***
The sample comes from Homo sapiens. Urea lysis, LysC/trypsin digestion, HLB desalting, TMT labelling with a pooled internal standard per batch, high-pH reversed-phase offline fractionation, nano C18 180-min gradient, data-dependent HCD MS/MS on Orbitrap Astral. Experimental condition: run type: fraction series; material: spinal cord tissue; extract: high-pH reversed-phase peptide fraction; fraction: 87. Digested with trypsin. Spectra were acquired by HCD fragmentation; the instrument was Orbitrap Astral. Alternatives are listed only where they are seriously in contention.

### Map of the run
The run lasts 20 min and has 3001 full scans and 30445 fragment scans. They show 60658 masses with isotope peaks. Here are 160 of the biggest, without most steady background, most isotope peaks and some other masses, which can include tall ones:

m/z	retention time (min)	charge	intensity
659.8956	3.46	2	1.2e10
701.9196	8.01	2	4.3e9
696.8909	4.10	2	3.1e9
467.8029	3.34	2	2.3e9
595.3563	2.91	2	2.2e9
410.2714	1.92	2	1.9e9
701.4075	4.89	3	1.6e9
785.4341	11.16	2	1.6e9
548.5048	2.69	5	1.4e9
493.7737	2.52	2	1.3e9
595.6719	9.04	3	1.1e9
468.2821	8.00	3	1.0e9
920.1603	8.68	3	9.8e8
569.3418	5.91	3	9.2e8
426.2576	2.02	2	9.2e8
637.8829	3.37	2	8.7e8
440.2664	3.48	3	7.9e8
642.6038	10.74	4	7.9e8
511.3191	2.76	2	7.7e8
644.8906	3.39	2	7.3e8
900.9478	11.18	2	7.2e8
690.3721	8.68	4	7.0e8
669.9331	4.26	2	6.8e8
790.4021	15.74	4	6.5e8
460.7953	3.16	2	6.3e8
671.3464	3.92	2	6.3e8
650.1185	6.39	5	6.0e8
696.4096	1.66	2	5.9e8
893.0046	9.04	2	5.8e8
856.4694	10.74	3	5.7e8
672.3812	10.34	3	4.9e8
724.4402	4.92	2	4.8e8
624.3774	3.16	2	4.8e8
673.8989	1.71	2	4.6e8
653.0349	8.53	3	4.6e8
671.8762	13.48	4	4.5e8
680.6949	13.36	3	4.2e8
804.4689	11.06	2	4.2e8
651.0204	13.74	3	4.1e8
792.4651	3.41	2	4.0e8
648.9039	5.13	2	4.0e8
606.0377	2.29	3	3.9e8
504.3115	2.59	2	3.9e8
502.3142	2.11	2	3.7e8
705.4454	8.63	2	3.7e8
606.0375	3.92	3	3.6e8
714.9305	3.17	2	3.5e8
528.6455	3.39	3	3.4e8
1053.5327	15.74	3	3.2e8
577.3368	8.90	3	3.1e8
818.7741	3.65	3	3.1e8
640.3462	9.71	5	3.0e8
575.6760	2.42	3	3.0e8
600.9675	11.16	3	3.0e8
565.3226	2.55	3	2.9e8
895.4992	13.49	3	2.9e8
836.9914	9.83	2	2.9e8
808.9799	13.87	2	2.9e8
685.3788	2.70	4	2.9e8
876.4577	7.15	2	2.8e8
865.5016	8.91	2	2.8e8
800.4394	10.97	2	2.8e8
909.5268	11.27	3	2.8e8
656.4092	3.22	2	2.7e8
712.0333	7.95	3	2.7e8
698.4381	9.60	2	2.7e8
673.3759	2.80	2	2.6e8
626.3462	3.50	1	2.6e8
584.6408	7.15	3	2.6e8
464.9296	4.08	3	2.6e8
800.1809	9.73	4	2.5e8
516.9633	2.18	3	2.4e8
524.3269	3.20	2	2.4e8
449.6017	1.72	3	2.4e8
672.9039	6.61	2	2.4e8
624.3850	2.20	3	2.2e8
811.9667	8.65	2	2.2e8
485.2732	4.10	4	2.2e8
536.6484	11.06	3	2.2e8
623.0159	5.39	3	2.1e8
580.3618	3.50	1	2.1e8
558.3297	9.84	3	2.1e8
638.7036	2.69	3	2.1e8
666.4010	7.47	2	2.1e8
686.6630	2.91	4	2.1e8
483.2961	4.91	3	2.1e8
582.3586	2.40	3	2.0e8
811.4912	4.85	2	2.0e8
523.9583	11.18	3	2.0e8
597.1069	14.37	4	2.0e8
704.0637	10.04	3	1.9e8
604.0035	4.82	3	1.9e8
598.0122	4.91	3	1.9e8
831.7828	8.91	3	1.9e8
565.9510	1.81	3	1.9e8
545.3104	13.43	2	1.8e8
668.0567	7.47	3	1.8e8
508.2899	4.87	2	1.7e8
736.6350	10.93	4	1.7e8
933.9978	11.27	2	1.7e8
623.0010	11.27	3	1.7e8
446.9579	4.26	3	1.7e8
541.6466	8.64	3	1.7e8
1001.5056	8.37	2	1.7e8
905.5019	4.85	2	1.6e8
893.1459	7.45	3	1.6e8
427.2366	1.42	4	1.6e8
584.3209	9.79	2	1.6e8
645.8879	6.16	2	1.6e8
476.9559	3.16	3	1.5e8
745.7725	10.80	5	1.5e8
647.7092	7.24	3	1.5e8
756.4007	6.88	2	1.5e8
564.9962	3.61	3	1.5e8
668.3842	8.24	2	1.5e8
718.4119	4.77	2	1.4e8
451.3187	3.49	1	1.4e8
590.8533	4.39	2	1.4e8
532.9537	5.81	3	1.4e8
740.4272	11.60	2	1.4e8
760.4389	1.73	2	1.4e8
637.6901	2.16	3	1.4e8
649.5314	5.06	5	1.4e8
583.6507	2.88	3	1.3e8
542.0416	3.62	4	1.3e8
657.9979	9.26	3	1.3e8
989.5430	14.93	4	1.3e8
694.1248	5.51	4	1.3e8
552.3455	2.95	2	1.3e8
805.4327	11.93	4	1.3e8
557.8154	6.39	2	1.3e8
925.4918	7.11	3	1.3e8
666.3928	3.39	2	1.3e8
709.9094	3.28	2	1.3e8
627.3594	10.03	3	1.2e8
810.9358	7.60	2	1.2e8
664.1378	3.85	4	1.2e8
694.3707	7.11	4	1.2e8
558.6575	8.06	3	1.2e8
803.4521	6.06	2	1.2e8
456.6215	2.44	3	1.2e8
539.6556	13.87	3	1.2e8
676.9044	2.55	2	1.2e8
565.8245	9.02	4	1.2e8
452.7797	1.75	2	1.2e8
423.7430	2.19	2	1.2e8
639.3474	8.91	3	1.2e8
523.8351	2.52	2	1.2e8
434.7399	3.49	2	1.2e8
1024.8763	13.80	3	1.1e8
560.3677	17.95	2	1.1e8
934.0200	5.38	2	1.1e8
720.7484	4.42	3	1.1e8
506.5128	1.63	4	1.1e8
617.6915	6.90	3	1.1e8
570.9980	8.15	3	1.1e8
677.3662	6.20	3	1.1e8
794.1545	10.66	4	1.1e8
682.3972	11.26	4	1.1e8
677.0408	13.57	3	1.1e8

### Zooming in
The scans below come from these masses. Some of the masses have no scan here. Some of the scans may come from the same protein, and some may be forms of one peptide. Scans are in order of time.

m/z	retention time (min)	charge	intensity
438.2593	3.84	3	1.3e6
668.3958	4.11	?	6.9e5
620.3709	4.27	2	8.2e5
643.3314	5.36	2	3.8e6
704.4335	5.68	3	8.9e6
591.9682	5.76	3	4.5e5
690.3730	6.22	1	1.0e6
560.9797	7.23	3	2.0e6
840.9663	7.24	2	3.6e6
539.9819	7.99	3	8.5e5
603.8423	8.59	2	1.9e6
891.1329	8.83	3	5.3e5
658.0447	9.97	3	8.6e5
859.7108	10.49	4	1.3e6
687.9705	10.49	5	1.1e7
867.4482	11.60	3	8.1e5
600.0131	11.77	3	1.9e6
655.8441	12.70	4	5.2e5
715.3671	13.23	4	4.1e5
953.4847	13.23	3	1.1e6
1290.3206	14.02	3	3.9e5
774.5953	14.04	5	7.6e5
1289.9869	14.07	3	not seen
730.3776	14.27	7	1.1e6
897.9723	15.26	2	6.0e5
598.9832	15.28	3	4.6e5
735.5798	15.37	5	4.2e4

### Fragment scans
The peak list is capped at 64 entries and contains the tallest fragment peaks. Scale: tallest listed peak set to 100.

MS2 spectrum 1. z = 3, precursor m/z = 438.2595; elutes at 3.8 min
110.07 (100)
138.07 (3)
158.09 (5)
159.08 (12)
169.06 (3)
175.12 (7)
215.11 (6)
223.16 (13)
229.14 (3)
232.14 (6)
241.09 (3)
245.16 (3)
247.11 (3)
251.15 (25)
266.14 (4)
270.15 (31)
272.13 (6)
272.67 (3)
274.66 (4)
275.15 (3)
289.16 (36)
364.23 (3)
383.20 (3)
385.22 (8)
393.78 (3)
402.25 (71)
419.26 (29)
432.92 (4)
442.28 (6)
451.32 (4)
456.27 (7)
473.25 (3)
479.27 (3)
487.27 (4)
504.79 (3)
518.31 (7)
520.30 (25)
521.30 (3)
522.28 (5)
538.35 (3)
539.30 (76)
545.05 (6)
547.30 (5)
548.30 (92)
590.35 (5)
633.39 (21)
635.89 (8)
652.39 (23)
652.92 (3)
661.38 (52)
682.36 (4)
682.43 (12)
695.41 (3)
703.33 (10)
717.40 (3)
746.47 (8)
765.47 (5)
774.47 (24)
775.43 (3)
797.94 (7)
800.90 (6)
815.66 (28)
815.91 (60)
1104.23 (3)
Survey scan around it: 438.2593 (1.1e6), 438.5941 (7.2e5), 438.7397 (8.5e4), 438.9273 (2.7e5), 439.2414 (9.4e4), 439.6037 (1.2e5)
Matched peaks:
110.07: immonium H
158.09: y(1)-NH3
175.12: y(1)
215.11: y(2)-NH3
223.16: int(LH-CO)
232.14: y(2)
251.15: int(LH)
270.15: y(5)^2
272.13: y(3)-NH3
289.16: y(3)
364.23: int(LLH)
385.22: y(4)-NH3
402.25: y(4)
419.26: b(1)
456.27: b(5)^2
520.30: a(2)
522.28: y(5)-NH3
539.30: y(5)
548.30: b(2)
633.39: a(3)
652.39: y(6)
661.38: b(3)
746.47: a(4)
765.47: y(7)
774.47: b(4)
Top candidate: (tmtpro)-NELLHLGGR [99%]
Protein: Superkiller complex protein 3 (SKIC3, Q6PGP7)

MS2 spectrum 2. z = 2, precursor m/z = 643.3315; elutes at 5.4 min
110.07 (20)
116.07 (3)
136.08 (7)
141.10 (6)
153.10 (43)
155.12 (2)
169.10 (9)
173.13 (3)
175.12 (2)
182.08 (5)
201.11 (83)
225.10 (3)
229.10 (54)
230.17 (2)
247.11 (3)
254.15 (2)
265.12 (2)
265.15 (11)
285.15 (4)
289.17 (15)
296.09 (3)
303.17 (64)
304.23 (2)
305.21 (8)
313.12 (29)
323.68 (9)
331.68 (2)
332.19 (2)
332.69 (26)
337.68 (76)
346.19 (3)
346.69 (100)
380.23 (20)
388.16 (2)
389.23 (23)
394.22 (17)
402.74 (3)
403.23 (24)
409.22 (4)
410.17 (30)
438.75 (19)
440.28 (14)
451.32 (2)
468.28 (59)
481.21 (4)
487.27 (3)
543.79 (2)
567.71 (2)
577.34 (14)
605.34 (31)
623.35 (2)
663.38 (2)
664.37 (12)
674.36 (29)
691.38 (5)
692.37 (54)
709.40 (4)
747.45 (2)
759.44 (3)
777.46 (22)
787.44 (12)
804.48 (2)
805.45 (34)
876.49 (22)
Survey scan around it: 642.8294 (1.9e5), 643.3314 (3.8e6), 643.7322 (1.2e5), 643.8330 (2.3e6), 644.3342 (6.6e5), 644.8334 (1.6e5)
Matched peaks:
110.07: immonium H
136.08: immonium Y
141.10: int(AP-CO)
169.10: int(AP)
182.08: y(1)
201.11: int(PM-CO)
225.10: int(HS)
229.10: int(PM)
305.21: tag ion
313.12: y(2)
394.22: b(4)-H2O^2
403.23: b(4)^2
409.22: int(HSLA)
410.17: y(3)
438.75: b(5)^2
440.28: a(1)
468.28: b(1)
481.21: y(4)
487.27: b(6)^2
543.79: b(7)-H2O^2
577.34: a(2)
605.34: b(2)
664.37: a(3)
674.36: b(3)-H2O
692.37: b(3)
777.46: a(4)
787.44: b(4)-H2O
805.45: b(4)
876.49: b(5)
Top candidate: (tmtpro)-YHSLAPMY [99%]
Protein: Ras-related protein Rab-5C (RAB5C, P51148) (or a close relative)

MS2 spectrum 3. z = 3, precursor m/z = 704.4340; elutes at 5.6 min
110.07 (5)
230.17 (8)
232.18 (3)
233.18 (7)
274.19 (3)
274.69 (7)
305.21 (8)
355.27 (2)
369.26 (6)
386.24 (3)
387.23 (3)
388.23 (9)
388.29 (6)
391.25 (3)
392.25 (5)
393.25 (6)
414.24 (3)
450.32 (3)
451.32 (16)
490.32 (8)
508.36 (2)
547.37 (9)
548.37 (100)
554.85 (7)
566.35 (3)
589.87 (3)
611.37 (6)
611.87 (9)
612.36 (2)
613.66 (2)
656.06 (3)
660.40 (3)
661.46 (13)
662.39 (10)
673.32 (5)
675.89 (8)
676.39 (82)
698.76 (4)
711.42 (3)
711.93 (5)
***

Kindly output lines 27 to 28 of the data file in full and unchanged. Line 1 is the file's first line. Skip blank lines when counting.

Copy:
669.9331	4.26	2	6.8e8
790.4021	15.74	4	6.5e8